Personal Growth
Personal Growth

Our traditional education system has moved towards CBL with the adoption of Common Core standards. The standards are largely based on advancing basic skills in English, Math, Social Studies, and Science. The learning expectations are explicit and accessible. When the resources tied to the standards catch up (particularly assessments), students learn at their own pace. In the future, we see less learning expectations based on grade, age, and demographics.

In higher education, between 2015 and 2016, the number of CBL programs grew from 50 to 500 CBL programs (according to Tech Crunch) and this number will continue to grow. Higher education institutions have been trying to reduce expenses for decades with little success; students owe over 1 trillion dollars in debt. CBL is one answer. Rather than focusing solely on cost cutting and expense side of the equation, institutions adopt CBL with the potential of reducing the path to attainment of a degree or credential. Student pay one to three years of tuition rather than four.

I am not suggesting replacing any of the learning that takes place in a four-year degree, just the time it takes. According to one study (National Survey of Student Engagement), students spend an average of 17 hours a week studying. (In my opinion) the amount of weekly coursework should be at least 40 hours (a typical work week) and could easily reach 80 hours a week. (Something I remember experiencing while working towards an MBA, much of it was social and relationship building.) I also think traditional higher education institutions are going to join the progressive ones in adopting these CBL programs.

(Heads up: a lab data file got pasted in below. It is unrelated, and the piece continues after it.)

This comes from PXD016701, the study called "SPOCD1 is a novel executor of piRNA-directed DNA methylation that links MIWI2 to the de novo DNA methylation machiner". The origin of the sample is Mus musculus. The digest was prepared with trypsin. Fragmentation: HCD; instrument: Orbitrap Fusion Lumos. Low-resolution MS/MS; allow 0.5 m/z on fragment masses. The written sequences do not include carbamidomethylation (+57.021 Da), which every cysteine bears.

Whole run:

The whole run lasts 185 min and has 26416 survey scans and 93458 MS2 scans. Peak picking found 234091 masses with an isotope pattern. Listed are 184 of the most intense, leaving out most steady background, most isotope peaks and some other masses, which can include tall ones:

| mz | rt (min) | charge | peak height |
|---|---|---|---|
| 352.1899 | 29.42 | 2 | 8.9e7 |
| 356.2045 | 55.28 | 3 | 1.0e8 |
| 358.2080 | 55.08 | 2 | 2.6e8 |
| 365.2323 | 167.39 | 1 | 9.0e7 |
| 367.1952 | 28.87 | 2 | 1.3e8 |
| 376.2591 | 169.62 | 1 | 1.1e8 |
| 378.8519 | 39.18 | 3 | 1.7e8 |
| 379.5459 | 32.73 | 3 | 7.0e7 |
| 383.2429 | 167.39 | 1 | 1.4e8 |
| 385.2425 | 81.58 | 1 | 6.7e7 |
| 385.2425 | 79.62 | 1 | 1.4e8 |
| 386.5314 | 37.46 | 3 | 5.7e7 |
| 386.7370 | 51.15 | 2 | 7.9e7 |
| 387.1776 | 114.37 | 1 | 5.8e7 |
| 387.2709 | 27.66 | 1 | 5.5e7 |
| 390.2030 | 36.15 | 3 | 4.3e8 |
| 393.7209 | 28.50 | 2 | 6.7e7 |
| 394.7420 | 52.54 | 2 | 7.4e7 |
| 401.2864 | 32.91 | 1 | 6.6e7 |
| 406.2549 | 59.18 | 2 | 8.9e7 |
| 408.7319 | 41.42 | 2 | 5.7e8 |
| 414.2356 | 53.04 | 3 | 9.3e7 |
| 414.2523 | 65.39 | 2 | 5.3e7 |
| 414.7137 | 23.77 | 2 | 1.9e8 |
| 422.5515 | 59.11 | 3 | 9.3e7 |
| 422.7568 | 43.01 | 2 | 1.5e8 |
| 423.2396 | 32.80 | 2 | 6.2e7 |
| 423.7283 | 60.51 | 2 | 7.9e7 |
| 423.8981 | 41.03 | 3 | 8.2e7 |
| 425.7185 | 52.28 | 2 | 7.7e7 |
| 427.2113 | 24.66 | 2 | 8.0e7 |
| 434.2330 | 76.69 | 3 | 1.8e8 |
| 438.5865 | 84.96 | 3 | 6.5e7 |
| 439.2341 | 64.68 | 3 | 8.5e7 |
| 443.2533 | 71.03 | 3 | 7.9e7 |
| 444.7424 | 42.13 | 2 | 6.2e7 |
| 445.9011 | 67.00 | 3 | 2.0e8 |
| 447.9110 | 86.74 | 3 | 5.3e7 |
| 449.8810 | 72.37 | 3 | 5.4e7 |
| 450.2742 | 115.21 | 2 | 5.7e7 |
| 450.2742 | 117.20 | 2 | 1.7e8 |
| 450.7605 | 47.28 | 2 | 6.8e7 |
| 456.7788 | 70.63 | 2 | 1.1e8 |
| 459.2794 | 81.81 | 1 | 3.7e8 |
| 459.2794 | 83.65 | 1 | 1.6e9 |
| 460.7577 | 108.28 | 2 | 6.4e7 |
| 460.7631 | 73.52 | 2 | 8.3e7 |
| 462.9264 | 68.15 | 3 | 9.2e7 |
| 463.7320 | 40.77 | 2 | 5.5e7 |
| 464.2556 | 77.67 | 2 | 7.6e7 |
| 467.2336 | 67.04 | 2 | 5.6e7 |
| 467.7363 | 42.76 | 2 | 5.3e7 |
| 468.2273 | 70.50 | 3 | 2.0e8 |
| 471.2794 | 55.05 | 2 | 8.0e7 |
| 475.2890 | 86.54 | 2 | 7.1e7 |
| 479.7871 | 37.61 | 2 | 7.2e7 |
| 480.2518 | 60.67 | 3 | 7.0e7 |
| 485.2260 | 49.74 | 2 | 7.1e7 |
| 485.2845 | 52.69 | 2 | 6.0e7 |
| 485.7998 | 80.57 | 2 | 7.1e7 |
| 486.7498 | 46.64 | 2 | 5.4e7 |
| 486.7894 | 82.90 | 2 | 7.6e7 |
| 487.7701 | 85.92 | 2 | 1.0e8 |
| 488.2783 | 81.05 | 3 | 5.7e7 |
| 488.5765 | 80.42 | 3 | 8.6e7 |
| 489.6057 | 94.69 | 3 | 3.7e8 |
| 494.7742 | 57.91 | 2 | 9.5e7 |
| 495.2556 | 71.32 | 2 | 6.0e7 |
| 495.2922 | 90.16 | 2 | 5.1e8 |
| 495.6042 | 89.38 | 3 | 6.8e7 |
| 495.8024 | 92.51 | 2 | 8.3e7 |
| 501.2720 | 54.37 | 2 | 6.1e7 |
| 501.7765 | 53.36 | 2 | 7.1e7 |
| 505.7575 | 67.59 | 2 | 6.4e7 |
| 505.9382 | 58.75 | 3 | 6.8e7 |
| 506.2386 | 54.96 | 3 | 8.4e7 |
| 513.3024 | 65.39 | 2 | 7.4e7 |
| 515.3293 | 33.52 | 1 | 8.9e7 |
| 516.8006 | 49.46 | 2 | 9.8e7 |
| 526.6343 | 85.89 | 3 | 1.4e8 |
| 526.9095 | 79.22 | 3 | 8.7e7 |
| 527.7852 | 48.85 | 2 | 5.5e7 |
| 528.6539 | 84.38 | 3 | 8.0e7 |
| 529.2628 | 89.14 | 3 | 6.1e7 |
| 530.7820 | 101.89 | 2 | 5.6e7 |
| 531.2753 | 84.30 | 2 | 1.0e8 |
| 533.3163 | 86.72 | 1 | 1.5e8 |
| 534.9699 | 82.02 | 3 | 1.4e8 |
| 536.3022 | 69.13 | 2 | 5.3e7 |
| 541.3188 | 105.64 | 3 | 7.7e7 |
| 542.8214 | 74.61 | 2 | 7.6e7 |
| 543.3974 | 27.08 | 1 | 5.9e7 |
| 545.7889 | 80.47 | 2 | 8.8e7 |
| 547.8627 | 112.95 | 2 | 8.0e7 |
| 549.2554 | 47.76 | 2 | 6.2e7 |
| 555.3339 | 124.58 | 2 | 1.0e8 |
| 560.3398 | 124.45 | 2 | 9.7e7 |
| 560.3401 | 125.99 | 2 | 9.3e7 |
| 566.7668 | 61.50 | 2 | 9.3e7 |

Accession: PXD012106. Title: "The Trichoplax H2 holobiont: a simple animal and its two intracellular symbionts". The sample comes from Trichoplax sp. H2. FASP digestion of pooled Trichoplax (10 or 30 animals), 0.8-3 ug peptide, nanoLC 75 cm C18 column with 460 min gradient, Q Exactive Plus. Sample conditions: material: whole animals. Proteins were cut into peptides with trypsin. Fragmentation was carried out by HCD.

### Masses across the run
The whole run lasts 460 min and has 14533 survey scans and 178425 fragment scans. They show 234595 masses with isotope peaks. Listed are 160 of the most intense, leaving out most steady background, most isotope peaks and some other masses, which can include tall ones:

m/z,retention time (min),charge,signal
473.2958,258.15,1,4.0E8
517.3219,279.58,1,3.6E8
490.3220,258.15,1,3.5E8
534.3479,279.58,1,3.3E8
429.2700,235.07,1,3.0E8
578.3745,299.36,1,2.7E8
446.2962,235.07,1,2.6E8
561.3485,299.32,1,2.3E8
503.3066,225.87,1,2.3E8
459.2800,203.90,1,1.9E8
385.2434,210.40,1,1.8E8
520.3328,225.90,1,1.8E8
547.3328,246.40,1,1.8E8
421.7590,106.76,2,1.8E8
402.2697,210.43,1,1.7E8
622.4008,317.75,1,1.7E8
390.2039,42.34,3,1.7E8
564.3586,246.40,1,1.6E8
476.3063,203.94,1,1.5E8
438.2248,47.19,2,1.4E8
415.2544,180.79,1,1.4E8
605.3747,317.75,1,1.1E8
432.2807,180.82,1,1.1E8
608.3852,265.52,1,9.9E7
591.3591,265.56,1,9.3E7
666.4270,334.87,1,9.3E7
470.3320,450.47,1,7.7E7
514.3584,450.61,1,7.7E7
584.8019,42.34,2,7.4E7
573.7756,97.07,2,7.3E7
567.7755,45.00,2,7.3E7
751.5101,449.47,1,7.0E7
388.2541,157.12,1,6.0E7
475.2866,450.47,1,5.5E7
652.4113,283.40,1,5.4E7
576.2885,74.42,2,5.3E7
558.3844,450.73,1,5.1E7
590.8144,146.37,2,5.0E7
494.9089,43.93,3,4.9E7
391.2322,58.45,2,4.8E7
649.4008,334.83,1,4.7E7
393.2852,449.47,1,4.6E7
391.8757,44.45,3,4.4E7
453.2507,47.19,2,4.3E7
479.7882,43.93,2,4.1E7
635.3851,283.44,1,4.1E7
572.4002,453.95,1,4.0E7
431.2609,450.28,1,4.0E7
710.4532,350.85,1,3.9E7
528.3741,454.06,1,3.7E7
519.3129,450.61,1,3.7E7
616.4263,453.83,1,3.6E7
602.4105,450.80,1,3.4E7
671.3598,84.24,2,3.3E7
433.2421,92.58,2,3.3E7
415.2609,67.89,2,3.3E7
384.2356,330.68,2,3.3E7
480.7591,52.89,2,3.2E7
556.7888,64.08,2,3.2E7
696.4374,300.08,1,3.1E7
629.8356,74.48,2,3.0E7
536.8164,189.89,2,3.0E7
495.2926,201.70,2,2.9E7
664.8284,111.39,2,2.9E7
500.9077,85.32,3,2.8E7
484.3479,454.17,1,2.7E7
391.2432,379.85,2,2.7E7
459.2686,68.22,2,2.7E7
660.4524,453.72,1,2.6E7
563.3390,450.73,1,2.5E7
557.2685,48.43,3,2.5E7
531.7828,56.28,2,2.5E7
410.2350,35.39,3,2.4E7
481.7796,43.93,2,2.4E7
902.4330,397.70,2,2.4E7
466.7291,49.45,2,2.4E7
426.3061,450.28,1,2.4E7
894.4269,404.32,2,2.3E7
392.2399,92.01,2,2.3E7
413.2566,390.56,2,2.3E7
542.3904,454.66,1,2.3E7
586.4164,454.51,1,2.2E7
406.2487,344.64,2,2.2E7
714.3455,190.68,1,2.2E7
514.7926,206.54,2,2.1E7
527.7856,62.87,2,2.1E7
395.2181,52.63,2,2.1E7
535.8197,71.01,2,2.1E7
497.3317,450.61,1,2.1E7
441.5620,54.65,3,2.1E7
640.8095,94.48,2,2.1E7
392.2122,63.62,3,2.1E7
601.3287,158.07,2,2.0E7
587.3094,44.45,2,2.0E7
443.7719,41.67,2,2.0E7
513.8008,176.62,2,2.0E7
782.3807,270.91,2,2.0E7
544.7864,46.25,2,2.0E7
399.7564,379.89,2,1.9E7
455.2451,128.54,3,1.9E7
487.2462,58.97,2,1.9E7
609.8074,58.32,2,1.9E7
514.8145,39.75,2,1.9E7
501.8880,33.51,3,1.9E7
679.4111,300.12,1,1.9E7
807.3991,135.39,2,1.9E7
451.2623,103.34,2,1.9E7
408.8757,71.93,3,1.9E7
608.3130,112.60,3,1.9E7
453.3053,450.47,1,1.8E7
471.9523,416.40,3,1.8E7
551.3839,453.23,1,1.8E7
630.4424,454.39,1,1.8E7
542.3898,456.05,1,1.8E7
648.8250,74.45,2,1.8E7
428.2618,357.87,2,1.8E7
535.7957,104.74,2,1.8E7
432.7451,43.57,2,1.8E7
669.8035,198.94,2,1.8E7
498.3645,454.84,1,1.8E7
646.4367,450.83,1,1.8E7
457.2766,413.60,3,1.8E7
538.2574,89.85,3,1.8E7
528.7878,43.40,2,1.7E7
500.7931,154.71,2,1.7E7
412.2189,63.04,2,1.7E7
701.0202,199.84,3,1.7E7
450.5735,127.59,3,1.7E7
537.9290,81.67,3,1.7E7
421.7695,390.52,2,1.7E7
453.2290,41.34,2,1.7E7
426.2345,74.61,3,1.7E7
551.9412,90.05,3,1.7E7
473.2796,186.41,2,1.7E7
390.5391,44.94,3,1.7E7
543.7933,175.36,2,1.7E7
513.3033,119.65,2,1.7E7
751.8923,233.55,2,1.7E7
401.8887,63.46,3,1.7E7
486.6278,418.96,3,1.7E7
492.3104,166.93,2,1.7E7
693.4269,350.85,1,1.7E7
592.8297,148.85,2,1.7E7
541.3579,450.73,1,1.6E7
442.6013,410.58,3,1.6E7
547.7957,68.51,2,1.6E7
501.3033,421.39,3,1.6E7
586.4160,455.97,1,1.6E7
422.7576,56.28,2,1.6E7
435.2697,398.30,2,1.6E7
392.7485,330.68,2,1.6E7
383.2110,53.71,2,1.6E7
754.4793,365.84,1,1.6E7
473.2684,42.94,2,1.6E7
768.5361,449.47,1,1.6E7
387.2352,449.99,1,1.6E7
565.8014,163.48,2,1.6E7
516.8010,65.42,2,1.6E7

Incoming students should take assessments and complete projects when they start a program. Find out where they are, then give them the right learning program. For example, if a student is versed in programming, there is no sense in spending three semesters taking the introductory courses.

I propose a suite of applications, what I call a “Learning Scaffold for Skills”, as a platform for CBL programs. At the lowest level, there is Skills Label™ where learning expectations are defined for discrete tasks. On the display, users are directed to a resource or project and have all the information needed to complete the task. The learning is based on skills, competencies, and focus values. It is possible to incorporate learning standards into the labels too. Finally, a teacher or professor easily modifies a series of labels for each student to personalize the learning experience.

I see a series of labels as an ideal way to represent what is required in a CBL program. Students go through each of the labels, comprised of projects and / or assessments and upon verifiable completion demonstrate a required competency. Students work on the projects at their own pace.

To represent a collection of these labels at a course level, there is the app Skill Syllabi℠. A teacher or professor creates a syllabus which has all the sections of a standard syllabus plus sections for skills and competencies, skill labels, and tasks.

At the program level (and a platform for lifelong learning) is Skills-Based Approach℠.  Students import all the tasking in the labels and syllabi directly into their Skills Based Approach accounts. Then, they can move through the four stages of Skills Based Approach (an established methodology) to acquire the skills.

This suite of apps become a platform for Competency Based Learning programs (both in education and higher education).